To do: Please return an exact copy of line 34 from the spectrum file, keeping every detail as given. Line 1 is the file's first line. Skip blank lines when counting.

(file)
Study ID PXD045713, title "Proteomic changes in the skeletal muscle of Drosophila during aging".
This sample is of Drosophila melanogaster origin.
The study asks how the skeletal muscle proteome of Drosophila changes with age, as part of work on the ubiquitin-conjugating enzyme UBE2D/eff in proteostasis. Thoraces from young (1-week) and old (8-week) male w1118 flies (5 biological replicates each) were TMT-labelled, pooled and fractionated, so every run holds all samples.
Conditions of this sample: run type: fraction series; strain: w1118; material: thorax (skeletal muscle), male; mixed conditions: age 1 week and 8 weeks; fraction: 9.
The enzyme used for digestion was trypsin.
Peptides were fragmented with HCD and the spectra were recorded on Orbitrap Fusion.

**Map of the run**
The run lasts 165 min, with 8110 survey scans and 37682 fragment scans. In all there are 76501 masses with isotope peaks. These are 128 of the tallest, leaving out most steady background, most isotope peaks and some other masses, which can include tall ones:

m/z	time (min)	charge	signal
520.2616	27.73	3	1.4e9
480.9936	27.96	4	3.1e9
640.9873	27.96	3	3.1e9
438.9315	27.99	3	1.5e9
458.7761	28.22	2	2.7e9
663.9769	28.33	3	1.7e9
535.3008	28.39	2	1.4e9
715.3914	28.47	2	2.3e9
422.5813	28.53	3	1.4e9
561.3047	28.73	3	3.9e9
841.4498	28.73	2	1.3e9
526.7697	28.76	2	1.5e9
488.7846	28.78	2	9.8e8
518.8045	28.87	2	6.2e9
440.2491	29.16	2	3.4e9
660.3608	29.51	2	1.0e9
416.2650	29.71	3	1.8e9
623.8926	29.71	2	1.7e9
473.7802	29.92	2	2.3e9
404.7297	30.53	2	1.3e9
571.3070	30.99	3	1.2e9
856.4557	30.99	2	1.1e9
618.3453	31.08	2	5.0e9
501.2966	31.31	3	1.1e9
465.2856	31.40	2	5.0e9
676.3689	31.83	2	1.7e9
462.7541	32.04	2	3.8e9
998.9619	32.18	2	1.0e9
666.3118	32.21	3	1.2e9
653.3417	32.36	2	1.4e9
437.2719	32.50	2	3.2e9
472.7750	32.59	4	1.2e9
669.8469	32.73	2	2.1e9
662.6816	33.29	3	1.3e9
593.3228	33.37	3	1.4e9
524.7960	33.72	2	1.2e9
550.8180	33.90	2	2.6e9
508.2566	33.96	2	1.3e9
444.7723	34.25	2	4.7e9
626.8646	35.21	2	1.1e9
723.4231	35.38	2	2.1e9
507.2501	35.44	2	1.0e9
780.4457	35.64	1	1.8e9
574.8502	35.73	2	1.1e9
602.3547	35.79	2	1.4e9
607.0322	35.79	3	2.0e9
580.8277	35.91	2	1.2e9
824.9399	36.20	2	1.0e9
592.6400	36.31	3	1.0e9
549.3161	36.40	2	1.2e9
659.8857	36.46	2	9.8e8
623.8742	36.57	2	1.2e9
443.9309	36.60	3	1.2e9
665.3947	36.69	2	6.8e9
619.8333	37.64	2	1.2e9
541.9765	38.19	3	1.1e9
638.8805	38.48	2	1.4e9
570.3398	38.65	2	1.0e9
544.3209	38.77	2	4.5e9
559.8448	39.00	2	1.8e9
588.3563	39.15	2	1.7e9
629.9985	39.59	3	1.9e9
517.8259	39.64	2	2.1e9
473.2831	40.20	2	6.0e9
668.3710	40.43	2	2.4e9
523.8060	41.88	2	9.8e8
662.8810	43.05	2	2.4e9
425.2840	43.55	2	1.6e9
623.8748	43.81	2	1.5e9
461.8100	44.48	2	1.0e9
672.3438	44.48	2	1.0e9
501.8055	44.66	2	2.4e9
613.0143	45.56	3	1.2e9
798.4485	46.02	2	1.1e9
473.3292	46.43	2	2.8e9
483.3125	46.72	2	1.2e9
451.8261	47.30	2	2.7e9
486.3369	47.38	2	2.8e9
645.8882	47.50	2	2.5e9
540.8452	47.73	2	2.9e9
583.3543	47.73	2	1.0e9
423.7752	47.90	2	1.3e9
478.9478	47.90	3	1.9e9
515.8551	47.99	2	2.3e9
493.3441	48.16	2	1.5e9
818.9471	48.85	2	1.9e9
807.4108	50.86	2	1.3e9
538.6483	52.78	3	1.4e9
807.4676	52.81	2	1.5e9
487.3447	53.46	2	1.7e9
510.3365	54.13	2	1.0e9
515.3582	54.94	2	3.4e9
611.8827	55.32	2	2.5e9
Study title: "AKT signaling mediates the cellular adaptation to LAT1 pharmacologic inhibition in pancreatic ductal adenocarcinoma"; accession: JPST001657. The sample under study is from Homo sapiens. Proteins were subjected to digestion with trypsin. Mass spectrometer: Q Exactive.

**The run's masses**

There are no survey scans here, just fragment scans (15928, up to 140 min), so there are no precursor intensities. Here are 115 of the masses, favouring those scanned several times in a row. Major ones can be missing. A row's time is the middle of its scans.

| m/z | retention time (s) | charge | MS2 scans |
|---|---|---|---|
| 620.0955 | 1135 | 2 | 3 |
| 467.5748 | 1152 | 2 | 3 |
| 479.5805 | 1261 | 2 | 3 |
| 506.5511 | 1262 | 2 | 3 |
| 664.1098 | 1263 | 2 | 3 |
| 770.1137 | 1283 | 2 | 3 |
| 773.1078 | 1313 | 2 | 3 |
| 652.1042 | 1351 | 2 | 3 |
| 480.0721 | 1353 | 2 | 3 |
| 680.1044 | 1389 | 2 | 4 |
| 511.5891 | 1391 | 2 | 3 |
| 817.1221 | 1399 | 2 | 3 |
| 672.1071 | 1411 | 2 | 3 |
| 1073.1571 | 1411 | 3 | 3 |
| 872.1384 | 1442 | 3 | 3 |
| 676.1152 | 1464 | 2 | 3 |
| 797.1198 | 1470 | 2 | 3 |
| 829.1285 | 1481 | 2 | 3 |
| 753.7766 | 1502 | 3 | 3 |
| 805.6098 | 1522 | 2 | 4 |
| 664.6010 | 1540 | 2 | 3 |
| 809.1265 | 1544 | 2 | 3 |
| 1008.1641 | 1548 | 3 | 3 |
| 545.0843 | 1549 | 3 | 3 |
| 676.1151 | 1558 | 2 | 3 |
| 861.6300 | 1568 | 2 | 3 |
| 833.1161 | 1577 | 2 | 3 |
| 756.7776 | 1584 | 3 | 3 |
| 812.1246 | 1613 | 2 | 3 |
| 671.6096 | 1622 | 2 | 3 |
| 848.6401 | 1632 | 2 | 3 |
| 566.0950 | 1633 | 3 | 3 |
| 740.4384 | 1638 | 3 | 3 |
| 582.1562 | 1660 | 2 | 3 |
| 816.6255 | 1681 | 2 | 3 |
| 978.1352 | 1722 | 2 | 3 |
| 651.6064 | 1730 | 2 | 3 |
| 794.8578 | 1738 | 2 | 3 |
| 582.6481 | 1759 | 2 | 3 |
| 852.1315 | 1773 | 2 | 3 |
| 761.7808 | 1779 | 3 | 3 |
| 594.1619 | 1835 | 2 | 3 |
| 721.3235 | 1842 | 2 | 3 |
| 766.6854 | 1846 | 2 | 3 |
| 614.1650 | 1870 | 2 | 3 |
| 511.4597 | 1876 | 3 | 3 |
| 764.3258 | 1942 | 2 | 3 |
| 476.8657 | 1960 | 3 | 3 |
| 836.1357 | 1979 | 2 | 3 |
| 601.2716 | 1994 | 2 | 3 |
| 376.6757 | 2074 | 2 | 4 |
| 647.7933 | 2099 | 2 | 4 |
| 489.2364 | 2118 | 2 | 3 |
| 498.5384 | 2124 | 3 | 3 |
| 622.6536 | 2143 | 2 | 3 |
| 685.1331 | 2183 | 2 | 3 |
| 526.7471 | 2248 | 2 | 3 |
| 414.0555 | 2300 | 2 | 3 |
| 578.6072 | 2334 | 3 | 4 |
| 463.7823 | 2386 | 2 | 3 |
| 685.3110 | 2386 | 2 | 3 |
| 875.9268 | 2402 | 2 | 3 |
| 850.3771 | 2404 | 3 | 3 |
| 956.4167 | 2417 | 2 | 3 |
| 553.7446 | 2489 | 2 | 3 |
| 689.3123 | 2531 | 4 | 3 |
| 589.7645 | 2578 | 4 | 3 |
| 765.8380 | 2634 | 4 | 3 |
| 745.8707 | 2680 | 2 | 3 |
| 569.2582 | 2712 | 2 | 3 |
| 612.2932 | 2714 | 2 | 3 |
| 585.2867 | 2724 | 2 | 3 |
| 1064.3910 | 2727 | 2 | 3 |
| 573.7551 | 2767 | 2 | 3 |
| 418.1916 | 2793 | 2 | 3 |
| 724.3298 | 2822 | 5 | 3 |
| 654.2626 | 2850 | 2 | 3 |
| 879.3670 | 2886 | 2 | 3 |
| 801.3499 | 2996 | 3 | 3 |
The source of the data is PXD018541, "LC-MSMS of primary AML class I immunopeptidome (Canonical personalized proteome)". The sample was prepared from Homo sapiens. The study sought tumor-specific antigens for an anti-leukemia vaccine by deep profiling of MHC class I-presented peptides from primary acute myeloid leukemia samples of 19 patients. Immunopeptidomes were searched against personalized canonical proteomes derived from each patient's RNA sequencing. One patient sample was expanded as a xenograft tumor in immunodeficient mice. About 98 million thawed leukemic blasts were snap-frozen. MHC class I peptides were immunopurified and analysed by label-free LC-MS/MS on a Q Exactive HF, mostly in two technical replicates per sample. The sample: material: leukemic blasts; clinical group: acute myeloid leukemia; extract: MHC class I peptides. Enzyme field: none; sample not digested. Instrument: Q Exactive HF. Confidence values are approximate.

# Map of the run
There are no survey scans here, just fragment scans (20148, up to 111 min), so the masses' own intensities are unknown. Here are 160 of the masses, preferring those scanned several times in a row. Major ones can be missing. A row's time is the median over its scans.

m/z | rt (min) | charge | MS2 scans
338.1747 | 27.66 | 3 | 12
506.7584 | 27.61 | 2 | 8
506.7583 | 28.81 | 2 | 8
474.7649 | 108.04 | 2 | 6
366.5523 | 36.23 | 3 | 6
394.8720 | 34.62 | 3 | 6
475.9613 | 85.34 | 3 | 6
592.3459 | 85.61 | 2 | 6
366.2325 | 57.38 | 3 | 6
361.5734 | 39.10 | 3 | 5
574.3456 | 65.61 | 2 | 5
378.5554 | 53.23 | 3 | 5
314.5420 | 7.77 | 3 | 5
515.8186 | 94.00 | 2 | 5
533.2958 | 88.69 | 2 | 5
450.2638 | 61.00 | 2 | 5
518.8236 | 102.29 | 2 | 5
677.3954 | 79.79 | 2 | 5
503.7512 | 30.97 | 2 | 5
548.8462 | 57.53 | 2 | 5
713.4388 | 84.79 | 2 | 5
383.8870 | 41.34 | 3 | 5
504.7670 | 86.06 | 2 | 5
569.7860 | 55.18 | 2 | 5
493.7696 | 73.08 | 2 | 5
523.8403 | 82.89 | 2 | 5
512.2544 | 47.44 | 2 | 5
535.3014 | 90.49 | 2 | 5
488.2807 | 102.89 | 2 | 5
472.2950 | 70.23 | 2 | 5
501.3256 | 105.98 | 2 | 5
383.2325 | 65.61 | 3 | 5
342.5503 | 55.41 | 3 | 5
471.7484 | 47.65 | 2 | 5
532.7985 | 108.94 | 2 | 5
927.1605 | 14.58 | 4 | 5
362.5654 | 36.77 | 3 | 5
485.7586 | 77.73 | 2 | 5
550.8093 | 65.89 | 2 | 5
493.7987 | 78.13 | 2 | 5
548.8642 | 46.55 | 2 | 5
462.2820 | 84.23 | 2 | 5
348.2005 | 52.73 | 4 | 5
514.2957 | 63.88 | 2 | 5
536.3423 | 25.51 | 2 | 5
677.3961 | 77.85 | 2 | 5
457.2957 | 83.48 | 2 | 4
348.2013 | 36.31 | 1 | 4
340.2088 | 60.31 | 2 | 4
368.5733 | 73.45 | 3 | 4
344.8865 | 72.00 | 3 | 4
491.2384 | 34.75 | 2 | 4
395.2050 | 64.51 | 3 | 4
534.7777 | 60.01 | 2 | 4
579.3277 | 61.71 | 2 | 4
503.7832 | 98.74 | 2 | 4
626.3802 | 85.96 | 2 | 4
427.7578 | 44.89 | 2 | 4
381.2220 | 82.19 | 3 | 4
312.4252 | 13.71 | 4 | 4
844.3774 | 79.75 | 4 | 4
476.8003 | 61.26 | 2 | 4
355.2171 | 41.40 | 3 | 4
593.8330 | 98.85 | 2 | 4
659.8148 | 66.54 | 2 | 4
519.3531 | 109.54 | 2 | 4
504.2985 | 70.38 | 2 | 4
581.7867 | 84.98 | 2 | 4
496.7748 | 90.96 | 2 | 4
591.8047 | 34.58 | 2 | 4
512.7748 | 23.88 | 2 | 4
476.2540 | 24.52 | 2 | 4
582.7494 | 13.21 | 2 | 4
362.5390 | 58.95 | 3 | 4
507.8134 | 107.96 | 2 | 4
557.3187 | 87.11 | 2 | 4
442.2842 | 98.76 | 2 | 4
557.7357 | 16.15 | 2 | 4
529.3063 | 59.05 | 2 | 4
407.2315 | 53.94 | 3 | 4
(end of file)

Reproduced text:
465.2856	31.40	2	5.0e9